Emergency Supplies and Gear
Sheltering in Place during a Radiation Emergency
The terrorist events of 2001 made many people wonder about the possibility of a terrorist attack involving radioactive materials. People who live near but not in the immediate area of the attack may be asked to stay home and take shelter rather than try to evacuate. This action is called “sheltering in place.” Because many radioactive materials rapidly decay and dissipate, staying in your home for a short time may protect you from exposure to radiation. The walls of your home may block much of the harmful radiation. Taking a few simple precautions can help you reduce your exposure to radiation. The Centers for Disease Control and Prevention has prepared this fact sheet to help you protect yourself and your family and to help you prepare a safe and well-stocked shelter.
Preparing a Shelter in Your Home
The safest place in your home during an emergency involving radioactive materials is a centrally located room or basement. This area should have as few windows as possible. The further your shelter is from windows, the safer you will be.
Preparation is the key. Store emergency supplies in this area. An emergency could happen at any time, so it is best to stock supplies in advance and have everything that you need stored in the shelter.
Every 6 months, check the supplies in your shelter. Replace any expired medications, food, or batteries. Also, replace the water in your shelter every 6 months to keep it fresh.
Make sure that all family members know where the shelter is and what it is for. Caution them not to take any items from that area. If someone “borrows” items from your shelter, you may find that important items are missing when they are most needed.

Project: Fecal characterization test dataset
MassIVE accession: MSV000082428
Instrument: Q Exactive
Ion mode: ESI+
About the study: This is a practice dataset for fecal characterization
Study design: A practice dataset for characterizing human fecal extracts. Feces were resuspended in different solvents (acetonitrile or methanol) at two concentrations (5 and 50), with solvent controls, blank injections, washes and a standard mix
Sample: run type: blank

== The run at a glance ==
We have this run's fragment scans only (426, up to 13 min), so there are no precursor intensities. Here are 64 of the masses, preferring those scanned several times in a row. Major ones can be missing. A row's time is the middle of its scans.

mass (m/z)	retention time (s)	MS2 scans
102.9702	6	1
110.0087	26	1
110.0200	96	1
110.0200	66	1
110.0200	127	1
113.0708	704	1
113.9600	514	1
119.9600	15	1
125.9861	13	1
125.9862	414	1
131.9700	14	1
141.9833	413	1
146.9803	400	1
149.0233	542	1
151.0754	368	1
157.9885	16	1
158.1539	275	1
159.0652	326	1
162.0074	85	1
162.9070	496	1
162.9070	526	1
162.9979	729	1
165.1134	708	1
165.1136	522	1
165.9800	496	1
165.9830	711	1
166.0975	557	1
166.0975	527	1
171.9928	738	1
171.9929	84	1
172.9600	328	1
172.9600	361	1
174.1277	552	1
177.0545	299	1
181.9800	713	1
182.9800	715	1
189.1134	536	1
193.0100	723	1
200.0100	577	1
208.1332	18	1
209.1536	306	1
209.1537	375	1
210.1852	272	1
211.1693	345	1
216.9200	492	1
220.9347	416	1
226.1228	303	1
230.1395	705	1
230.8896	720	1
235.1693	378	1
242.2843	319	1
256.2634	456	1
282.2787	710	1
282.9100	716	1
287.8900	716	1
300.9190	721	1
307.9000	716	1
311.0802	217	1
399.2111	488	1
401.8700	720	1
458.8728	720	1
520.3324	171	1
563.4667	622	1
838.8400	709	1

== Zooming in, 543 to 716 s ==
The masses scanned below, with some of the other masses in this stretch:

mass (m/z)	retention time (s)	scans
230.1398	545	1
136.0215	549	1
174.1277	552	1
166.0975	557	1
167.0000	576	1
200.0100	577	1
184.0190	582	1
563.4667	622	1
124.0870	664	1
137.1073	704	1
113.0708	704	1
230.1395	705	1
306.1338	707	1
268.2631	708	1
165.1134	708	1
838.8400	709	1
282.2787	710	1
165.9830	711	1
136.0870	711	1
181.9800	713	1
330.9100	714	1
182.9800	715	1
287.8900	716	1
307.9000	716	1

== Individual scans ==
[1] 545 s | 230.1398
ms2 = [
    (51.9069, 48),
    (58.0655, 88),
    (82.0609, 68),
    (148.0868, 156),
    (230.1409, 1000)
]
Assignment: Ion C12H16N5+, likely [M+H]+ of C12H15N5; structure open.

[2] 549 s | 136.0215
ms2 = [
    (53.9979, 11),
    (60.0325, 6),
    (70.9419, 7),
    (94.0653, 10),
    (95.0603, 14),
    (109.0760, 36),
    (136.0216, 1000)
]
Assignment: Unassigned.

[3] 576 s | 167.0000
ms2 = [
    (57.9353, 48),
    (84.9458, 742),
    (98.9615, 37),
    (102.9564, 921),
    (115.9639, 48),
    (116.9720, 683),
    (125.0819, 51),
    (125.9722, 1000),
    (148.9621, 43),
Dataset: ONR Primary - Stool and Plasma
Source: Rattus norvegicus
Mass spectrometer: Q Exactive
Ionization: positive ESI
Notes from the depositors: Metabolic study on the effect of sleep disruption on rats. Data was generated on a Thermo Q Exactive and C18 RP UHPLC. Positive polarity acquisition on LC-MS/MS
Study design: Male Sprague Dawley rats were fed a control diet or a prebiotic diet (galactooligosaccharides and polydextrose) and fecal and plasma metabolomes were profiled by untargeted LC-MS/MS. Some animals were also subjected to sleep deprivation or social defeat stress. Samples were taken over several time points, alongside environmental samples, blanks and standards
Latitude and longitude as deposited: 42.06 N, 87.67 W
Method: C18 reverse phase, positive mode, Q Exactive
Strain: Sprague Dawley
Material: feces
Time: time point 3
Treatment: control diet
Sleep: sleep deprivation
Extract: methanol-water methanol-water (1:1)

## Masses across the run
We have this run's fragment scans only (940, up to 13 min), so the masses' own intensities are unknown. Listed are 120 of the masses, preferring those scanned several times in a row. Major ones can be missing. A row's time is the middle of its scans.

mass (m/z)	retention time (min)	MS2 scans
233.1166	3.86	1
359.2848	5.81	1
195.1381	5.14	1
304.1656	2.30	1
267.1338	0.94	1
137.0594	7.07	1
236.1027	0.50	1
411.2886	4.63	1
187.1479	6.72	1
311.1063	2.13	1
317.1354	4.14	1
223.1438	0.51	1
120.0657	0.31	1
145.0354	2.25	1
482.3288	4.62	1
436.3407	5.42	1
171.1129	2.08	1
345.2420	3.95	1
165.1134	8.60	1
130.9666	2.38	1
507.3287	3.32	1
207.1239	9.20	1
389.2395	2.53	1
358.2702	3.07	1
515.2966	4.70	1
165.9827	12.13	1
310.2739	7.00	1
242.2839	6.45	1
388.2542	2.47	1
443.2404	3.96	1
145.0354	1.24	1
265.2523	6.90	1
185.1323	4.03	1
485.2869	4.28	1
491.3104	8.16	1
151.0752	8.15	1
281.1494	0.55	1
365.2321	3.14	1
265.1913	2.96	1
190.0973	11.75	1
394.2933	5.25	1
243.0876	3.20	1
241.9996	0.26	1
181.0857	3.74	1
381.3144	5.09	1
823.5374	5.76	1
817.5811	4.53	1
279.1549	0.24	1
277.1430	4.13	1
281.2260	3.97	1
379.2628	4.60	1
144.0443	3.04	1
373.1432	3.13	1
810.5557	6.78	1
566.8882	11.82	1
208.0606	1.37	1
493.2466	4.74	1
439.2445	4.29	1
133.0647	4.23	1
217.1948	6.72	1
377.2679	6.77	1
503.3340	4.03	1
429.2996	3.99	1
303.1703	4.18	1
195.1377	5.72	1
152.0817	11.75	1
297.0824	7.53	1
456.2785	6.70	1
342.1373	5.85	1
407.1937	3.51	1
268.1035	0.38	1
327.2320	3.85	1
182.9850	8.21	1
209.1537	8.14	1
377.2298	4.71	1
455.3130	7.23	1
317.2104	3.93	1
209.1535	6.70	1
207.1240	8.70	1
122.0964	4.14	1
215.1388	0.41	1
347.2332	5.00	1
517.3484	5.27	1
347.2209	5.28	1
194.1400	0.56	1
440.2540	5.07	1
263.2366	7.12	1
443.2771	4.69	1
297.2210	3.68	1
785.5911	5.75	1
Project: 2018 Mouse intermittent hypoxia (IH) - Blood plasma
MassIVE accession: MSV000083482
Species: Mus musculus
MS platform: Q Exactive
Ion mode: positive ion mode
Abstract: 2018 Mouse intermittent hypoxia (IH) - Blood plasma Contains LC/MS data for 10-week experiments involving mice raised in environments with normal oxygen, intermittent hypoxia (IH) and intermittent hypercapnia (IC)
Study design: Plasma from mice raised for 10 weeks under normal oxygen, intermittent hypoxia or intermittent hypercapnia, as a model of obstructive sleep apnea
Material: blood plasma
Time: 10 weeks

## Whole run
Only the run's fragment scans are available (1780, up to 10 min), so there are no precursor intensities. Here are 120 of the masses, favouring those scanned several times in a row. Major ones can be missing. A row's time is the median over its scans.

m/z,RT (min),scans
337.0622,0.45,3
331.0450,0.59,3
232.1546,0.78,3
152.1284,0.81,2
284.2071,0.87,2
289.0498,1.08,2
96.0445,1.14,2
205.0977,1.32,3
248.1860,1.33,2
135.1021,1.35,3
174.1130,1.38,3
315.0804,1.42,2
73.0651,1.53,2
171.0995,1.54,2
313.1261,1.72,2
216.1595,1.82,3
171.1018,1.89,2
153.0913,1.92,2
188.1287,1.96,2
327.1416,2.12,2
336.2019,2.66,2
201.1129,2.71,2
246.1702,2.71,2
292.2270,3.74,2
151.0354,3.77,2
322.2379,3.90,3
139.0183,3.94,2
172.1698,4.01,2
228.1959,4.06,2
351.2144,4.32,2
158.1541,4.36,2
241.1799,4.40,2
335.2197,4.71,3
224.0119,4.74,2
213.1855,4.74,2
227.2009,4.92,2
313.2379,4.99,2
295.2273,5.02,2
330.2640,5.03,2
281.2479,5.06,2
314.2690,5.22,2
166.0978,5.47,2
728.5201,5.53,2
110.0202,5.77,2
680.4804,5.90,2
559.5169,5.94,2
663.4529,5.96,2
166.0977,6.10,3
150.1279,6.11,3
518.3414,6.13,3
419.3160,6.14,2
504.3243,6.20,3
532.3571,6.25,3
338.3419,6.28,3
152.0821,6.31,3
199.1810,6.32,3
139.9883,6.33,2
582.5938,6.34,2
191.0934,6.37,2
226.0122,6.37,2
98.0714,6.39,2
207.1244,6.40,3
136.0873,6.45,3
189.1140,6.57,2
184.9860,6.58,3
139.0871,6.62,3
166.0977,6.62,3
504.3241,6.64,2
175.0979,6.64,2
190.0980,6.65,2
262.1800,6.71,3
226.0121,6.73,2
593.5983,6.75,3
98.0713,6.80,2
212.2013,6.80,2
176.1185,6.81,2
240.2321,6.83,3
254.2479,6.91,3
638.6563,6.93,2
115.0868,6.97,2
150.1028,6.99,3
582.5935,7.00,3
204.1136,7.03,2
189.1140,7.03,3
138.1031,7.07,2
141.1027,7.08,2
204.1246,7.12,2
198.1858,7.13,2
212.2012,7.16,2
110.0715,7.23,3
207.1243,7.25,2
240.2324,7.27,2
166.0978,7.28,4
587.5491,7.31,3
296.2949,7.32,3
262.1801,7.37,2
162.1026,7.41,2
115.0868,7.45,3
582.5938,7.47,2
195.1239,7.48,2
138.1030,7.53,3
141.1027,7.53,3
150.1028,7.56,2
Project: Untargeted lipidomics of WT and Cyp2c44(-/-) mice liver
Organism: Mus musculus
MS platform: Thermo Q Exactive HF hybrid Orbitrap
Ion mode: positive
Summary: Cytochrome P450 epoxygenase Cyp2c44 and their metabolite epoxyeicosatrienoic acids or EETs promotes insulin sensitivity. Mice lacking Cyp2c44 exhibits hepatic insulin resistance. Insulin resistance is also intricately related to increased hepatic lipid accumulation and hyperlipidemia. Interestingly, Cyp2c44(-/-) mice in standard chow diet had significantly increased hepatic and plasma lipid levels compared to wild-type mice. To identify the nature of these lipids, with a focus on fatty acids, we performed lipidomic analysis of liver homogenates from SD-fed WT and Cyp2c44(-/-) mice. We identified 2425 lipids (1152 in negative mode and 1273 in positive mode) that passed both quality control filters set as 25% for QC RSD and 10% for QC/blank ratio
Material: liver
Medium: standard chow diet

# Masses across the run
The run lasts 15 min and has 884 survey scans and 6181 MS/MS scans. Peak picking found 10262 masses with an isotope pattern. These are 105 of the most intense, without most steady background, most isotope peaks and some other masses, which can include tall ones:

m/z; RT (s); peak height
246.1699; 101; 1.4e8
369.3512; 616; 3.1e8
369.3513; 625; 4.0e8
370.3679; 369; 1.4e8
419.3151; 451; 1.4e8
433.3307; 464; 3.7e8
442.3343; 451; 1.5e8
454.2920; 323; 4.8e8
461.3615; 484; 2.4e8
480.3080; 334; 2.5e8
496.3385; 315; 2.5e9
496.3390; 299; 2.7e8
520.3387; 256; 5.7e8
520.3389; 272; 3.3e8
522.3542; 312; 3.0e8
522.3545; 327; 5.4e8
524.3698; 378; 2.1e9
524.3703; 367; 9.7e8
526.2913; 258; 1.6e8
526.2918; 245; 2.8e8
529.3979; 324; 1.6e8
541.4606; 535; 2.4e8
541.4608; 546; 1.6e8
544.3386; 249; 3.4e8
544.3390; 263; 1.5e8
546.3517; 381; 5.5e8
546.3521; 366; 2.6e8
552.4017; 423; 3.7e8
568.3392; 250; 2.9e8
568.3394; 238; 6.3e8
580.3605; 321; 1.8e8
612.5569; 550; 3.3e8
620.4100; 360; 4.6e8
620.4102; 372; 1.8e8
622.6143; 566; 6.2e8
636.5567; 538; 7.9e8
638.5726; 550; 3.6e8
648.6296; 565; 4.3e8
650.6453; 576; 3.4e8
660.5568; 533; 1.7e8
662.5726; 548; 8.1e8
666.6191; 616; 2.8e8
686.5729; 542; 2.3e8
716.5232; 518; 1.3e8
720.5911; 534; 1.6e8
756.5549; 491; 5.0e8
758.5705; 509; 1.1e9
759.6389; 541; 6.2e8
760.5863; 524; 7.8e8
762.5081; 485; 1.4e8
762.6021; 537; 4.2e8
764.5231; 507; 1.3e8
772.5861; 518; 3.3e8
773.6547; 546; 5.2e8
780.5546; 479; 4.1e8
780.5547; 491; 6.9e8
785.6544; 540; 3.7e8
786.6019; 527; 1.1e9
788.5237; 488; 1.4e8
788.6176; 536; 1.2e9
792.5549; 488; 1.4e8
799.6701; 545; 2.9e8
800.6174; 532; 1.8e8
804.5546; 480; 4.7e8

If you have pets, prepare a place for them to relieve themselves in the shelter. Pets should not go outside during a radiation emergency because they may track radioactive materials from fallout into the shelter. Preparing a place for pets will keep the radioactive materials from getting inside the shelter.
Preparing Emergency Supplies
Stock up on supplies, just as you would in case of severe weather conditions or other emergencies. Following is a list of things to consider when preparing your emergency kit.
Tips before Entering a Shelter
If you are outside when the alert is given, try to remove clothing and shoes and place them in a plastic bag before entering the house. During severe weather, such as extreme cold, remove at least the outer layer of clothes before entering the home to avoid bringing radioactive material into your shelter. Leave clothing and shoes outside. Shower and wash your body with soap and water. Removing clothing can eliminate up to 90% of radioactive contamination. By taking this simple step, you will reduce the time that you are exposed and also your risk of injury from the radiation.
Before entering the shelter, turn off fans, air conditioners, and forced-air heating units that bring air in from the outside. Close and lock all windows and doors, and close fireplace dampers.
When you move to your shelter, use duct tape and plastic sheeting to seal any doors, windows, or vents for a short period of time in case a radiation plume is passing over (listen to your radio for instructions). Within a few hours, you should remove the plastic and duct tape and ventilate the room. Suffocation could occur if you keep the shelter tightly sealed for more than a few hours.
Keep your radio tuned to an emergency response network at all times for updates on the situation. The announcers will provide information about when you may leave your shelter and whether you need to take other emergency measures.